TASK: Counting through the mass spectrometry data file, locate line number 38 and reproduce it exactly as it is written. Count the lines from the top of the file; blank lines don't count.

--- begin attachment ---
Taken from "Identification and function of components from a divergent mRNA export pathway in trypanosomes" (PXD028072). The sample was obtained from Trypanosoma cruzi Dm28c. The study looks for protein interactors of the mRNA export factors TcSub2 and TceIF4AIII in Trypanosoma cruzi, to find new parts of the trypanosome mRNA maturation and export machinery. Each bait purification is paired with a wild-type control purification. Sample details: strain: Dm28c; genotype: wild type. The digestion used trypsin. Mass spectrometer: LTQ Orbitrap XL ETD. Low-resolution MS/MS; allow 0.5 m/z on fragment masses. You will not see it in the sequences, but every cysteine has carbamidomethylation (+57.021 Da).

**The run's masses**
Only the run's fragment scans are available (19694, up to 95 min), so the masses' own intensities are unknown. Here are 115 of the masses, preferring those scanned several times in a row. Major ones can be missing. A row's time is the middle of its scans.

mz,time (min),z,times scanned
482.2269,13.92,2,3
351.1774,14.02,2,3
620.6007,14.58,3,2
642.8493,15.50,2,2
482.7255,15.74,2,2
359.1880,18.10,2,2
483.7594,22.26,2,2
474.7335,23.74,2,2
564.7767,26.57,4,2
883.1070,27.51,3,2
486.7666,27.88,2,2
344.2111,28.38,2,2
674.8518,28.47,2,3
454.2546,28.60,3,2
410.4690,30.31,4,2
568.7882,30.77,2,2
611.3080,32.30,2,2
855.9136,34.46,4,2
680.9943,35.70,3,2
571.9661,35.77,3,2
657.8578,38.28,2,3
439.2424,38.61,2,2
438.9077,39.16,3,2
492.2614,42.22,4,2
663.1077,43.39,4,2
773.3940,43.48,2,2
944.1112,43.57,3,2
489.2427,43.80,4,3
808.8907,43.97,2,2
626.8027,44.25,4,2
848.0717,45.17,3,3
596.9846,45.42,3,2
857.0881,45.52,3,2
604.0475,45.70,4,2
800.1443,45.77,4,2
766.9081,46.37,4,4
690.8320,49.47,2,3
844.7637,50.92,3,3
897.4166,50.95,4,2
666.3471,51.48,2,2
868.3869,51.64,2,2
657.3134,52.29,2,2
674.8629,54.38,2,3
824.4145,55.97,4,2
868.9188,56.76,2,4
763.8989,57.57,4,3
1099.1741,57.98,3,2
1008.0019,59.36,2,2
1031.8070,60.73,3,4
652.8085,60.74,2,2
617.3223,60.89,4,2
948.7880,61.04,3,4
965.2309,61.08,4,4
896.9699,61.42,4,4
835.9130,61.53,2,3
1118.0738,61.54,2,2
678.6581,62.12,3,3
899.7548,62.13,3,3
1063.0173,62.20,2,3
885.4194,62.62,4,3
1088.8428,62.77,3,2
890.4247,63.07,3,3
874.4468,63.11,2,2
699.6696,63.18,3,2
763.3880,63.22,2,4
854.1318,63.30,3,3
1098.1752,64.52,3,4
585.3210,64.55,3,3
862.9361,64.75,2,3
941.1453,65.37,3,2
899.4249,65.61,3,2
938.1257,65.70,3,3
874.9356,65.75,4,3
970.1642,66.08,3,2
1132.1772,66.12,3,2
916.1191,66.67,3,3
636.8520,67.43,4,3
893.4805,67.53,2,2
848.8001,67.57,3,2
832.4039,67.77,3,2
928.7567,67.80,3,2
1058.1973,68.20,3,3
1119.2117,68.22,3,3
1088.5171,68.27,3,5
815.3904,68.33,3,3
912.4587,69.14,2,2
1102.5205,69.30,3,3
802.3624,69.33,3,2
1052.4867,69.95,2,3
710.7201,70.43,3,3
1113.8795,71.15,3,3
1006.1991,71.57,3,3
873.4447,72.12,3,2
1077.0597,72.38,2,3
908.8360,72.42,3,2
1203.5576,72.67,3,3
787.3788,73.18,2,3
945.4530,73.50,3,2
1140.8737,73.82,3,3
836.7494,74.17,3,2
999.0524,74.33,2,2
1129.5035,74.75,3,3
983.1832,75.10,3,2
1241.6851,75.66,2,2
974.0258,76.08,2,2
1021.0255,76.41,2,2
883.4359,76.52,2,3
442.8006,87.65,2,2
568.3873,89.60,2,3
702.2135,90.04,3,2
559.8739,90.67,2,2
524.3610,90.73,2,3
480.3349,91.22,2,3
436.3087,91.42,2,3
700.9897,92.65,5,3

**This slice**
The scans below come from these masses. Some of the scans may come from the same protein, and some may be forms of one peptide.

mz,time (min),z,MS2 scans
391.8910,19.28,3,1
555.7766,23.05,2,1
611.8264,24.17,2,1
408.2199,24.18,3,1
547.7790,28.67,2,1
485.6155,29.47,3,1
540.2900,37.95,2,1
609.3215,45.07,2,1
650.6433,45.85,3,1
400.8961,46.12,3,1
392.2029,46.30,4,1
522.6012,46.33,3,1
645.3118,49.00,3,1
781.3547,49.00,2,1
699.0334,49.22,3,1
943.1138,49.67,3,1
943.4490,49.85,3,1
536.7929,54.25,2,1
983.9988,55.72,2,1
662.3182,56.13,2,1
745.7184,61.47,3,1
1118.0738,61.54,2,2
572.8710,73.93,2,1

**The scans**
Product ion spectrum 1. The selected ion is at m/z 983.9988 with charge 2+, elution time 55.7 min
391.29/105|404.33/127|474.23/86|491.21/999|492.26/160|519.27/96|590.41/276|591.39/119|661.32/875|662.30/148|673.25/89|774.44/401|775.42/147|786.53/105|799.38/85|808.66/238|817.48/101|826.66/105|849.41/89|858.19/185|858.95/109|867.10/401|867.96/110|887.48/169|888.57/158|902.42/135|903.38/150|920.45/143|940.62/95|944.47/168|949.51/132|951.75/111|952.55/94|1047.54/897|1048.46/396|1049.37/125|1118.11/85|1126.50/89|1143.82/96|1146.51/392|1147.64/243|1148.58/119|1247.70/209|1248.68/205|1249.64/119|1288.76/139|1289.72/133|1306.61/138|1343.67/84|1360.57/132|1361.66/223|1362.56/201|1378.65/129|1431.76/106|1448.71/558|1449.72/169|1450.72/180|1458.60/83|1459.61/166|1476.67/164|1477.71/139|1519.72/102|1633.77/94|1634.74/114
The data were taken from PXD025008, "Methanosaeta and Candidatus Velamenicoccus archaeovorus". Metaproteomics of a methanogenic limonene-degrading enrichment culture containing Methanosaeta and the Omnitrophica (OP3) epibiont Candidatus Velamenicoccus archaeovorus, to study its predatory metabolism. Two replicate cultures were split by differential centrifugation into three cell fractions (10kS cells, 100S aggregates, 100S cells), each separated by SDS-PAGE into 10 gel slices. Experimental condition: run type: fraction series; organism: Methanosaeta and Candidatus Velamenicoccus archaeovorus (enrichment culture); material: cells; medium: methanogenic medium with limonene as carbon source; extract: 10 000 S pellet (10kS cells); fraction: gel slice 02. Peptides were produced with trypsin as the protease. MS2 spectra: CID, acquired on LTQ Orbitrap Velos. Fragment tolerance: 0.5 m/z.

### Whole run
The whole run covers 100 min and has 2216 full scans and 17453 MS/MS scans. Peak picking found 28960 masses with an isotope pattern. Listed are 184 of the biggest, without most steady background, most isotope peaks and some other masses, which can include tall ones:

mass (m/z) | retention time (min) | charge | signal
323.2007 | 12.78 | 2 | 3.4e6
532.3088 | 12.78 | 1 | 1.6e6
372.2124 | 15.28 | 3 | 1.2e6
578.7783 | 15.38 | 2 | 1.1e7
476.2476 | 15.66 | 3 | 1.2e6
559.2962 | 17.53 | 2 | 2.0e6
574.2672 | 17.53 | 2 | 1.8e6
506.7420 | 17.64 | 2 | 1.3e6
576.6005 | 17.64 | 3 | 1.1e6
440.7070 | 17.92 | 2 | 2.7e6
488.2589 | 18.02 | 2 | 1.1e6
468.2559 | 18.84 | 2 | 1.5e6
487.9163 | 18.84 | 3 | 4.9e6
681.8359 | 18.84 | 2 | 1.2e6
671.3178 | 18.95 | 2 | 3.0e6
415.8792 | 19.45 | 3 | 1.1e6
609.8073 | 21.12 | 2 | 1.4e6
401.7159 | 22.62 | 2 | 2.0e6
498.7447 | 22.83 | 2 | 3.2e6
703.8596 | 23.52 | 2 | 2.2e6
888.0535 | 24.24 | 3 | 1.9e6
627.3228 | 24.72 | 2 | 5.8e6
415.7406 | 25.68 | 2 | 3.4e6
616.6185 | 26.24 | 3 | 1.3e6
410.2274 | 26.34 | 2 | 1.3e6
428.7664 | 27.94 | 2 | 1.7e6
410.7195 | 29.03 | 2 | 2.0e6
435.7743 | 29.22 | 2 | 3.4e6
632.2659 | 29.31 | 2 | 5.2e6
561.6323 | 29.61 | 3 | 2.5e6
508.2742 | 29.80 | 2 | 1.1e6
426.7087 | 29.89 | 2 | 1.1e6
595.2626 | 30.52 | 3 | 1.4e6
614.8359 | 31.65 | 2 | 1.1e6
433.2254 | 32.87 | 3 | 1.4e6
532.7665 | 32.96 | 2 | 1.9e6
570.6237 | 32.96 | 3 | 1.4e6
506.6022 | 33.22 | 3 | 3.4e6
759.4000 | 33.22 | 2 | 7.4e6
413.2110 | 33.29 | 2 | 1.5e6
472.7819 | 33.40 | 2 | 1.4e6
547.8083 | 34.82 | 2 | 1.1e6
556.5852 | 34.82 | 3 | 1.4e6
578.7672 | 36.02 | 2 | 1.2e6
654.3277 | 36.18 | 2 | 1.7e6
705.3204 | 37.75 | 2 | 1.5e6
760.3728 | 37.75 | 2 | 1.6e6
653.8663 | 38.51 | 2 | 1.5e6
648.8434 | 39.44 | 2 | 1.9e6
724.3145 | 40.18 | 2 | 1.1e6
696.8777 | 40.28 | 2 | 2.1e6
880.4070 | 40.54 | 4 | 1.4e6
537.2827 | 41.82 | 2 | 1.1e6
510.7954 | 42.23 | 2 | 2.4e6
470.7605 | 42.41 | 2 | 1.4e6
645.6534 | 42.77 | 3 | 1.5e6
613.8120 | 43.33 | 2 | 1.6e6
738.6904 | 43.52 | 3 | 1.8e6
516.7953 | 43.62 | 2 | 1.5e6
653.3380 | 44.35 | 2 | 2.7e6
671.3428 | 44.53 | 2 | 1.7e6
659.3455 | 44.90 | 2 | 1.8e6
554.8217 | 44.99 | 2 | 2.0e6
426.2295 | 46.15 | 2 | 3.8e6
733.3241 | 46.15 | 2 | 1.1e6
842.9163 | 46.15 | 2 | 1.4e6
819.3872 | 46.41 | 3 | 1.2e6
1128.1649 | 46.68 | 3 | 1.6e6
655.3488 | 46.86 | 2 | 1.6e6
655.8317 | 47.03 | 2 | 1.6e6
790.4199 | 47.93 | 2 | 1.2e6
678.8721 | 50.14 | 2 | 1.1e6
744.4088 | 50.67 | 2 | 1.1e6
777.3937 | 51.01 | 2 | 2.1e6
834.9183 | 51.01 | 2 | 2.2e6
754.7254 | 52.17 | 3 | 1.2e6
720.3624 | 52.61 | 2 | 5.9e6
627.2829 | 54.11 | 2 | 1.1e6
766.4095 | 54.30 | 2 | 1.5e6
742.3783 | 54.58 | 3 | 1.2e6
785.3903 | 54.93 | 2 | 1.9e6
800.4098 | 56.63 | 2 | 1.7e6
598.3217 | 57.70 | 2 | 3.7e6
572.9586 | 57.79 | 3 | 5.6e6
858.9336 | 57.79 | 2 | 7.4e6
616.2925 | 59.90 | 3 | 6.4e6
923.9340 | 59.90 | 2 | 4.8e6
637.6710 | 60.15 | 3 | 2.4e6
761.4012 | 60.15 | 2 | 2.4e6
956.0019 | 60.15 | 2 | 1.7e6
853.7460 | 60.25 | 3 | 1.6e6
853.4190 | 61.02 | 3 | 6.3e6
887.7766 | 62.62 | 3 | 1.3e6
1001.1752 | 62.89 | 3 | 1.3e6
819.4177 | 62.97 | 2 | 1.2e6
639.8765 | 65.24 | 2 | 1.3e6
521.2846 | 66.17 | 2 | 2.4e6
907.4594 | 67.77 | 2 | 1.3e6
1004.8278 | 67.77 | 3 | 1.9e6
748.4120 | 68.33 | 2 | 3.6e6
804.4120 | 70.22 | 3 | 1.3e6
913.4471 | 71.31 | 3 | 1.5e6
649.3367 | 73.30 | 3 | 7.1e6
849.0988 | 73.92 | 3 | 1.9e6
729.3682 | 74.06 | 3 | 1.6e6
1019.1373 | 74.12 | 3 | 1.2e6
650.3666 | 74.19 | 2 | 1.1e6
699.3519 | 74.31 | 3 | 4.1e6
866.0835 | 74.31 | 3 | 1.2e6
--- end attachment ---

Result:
604.0475,45.70,4,2